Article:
The monarchies in the region are better positioned than praetorian republics to take advantage of the opportunities of globalization. They have more active private sectors, some of which have joint ventures and other constructive relationships with multinational companies, in petroleum-related industries for the most part. Many of them also have concentrated financial systems, discussed in Chapter 3, that enable them to engage in a controlled liberalization consonant with the Washington Consensus. However, the monarchies are also politically more vulnerable than the praetorians because they did not undergo the full political transformation of a colonial dialectic. And they depend almost as much as the other regimes discussed so far in this book on their military and police forces to stay in power – rather than on any deeply rooted traditional legitimacy to which their official propaganda machines lay claim.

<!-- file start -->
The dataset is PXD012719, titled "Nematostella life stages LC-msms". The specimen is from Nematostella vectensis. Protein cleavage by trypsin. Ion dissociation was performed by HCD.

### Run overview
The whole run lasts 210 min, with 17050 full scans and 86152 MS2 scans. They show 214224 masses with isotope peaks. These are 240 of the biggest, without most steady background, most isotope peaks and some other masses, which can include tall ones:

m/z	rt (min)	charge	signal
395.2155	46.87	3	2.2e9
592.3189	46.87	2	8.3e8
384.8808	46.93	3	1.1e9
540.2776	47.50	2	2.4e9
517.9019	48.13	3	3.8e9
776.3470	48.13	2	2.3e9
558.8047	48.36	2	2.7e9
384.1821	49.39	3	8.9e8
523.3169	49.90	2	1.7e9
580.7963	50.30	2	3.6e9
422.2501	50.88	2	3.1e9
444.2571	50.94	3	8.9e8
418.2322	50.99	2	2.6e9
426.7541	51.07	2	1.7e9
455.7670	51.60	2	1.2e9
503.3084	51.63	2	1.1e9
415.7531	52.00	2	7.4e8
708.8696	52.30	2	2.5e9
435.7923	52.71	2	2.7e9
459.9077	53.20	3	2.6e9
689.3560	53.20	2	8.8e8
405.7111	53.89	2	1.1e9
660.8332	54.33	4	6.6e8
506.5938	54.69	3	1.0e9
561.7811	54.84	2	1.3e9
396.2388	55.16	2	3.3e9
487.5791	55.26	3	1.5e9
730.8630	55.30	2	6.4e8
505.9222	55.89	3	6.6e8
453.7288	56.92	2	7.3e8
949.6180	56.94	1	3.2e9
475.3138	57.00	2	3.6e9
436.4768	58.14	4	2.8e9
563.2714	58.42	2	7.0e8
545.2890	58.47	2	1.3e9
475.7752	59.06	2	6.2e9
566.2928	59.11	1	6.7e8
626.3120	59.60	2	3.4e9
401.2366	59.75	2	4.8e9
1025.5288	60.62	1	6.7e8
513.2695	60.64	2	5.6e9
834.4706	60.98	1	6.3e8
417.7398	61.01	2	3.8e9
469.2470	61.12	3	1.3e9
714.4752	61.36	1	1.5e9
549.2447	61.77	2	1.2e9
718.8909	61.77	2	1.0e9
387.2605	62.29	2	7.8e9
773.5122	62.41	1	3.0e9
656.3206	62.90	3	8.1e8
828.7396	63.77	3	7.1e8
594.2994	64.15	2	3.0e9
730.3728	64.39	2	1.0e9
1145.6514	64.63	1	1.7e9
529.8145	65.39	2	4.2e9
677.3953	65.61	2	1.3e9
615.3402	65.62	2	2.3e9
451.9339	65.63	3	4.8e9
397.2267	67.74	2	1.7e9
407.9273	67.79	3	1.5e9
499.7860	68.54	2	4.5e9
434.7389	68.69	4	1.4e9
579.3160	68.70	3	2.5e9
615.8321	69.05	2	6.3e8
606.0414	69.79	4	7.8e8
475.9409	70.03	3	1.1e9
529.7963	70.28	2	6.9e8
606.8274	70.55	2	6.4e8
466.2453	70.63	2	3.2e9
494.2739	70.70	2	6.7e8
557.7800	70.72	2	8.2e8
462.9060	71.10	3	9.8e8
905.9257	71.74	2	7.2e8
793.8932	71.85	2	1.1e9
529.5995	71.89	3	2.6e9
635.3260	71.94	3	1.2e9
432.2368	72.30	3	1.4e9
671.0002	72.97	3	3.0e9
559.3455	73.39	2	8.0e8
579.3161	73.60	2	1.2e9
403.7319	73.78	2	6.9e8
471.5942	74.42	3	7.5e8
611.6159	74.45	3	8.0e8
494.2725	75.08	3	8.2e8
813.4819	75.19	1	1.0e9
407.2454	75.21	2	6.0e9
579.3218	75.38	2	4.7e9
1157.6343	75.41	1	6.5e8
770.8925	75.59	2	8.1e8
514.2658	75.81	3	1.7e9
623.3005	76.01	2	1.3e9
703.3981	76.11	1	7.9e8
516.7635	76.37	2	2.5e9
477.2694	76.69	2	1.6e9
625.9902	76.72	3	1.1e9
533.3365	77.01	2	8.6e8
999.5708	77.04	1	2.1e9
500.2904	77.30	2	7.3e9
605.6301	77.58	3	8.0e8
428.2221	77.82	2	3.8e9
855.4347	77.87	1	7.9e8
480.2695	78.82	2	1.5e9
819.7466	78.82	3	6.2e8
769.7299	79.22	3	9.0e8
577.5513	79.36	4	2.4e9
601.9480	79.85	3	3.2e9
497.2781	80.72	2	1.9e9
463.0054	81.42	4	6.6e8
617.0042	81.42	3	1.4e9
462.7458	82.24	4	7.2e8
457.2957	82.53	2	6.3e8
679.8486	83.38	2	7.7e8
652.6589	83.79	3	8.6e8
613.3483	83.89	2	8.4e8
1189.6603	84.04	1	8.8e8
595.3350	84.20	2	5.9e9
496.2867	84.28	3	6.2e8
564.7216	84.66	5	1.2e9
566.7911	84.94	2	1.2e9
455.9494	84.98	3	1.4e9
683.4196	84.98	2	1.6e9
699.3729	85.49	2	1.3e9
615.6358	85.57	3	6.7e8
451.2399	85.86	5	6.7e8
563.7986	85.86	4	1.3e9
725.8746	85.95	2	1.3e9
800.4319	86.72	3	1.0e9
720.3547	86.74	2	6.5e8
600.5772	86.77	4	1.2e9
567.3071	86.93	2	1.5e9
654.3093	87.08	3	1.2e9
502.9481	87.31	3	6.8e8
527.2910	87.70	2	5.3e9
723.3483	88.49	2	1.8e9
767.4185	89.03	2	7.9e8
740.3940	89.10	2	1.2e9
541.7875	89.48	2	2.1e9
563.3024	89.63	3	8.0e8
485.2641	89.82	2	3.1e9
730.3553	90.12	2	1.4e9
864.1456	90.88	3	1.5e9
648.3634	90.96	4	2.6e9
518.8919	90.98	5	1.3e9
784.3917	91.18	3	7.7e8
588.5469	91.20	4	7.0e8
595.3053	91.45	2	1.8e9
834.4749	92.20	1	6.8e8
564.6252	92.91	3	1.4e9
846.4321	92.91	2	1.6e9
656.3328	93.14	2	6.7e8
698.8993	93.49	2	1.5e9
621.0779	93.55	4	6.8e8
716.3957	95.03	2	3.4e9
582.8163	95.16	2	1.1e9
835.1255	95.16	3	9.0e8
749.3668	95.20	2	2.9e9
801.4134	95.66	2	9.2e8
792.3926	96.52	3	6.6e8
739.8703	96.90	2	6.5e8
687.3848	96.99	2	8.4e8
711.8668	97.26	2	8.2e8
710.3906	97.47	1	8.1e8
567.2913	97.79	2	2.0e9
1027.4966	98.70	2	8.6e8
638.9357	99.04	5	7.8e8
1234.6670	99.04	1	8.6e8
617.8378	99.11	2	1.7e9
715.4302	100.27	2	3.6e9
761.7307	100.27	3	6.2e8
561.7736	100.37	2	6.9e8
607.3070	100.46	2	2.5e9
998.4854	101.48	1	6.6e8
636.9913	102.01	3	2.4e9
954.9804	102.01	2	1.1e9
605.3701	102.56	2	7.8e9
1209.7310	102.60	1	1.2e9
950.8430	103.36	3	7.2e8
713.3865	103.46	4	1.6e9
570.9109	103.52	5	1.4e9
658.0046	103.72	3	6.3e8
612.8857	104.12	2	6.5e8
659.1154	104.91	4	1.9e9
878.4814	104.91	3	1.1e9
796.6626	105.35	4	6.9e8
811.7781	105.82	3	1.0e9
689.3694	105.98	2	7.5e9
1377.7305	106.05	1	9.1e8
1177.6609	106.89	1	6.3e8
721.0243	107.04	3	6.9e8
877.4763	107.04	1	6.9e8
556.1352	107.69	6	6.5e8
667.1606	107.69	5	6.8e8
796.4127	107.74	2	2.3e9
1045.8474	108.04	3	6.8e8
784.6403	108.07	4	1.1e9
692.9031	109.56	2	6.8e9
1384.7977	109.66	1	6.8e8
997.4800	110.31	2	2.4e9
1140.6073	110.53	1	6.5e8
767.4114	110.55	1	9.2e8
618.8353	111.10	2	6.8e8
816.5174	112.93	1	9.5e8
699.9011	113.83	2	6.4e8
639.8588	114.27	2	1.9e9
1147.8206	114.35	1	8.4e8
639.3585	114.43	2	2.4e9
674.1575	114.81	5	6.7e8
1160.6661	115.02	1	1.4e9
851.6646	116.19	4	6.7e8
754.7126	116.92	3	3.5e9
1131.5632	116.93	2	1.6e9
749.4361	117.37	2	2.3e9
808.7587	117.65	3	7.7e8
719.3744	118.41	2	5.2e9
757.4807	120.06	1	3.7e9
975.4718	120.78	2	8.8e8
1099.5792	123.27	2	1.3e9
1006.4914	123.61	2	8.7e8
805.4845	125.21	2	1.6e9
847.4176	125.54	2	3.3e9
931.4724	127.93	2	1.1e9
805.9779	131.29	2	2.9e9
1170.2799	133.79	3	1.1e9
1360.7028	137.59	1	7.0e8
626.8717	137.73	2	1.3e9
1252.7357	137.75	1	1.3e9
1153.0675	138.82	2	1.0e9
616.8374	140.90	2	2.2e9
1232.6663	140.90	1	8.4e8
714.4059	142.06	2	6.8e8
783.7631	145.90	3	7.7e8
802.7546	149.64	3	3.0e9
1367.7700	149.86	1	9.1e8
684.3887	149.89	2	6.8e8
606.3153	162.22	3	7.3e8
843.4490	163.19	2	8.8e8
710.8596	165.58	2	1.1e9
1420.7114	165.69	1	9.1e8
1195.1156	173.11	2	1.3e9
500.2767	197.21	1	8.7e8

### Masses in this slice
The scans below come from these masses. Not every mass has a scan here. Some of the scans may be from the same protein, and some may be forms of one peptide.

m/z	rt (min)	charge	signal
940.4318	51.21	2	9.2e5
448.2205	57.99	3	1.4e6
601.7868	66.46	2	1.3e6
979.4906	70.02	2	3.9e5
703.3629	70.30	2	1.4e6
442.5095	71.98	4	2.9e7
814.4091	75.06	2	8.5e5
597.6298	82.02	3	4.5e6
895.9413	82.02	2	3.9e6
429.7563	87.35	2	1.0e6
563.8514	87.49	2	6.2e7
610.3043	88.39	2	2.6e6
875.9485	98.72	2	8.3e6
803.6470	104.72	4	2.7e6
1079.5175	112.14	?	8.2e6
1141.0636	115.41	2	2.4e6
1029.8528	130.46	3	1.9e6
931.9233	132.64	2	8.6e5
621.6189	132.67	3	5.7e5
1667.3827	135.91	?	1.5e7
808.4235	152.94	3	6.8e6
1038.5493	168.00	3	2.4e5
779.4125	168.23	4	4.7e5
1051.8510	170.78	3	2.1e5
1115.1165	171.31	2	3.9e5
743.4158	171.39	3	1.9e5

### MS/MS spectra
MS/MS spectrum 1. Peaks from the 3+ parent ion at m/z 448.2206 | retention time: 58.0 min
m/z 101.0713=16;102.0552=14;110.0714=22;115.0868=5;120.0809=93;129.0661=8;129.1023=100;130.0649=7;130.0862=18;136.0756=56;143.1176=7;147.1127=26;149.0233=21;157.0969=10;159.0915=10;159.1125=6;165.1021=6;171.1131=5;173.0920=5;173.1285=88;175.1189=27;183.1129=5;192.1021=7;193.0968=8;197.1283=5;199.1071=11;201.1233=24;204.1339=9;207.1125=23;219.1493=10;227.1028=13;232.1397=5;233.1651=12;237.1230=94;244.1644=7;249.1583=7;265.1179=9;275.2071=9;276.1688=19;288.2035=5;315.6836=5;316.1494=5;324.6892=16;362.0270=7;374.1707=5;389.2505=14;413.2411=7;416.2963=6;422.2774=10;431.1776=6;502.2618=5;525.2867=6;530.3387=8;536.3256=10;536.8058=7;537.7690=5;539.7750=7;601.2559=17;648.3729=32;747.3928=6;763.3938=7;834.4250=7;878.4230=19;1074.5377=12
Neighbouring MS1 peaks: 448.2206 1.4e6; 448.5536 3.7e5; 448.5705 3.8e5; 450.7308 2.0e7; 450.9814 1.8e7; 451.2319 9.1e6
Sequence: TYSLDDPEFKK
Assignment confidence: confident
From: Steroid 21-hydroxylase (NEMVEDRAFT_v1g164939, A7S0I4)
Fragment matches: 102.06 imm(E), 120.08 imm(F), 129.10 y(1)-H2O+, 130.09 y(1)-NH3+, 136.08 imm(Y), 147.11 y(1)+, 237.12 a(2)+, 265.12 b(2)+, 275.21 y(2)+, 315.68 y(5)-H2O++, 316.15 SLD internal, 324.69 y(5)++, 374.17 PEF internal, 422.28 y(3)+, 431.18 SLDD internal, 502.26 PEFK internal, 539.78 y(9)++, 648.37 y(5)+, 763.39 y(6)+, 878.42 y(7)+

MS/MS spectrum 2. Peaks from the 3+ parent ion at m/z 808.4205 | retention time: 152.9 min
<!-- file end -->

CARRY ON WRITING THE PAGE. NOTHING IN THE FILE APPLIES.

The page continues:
Most of them are relics of British imperialism. Britain generally preferred to intervene as little as possible in the internal affairs of these possessions because their prime importance lay in their geographical positions, astride passages to India, not in any intrinsic worth. It was easier to deal with ruling families by anointing them as monarchs than to reorganize their territories as crown colonies. Borders were matters of chance and political opportunity. As colonial secretary in 1921, for instance, Winston Churchill invented Jordan for the sake of one of the sons of the Sharif Hussein of Mecca. The father was owed favors for sponsoring T. E. Lawrence's Arab Revolt against the Turks in World War I. Abdullah, the son in question, had been promised Iraq, but the British gave this plum instead to his younger and more cosmopolitan brother Faisal, who became “available” after the French expelled him from Syria in 1920. The British protected other ruling families, the Sabahs of Kuwait, the Khalifas of Bahrain, the Thanis of Qatar, and the Qabbous of Oman, as well as other tribal notables along the Arabian coastline of the Persian Gulf, helping them to assume the trappings of monarchy and to limit the field of Saudi expansion. Only Morocco's ruling dynasty has roots in the precolonial past, whereas Saudi Arabia, defined by the conquests of its ruling family, only fully emerged with defined borders in the early 1930s. Despite receiving British subsidies, the Saud family retained its independence first by winning the holy lands of Mecca and Medina in 1926 and then by offering oil concessions to the Americans.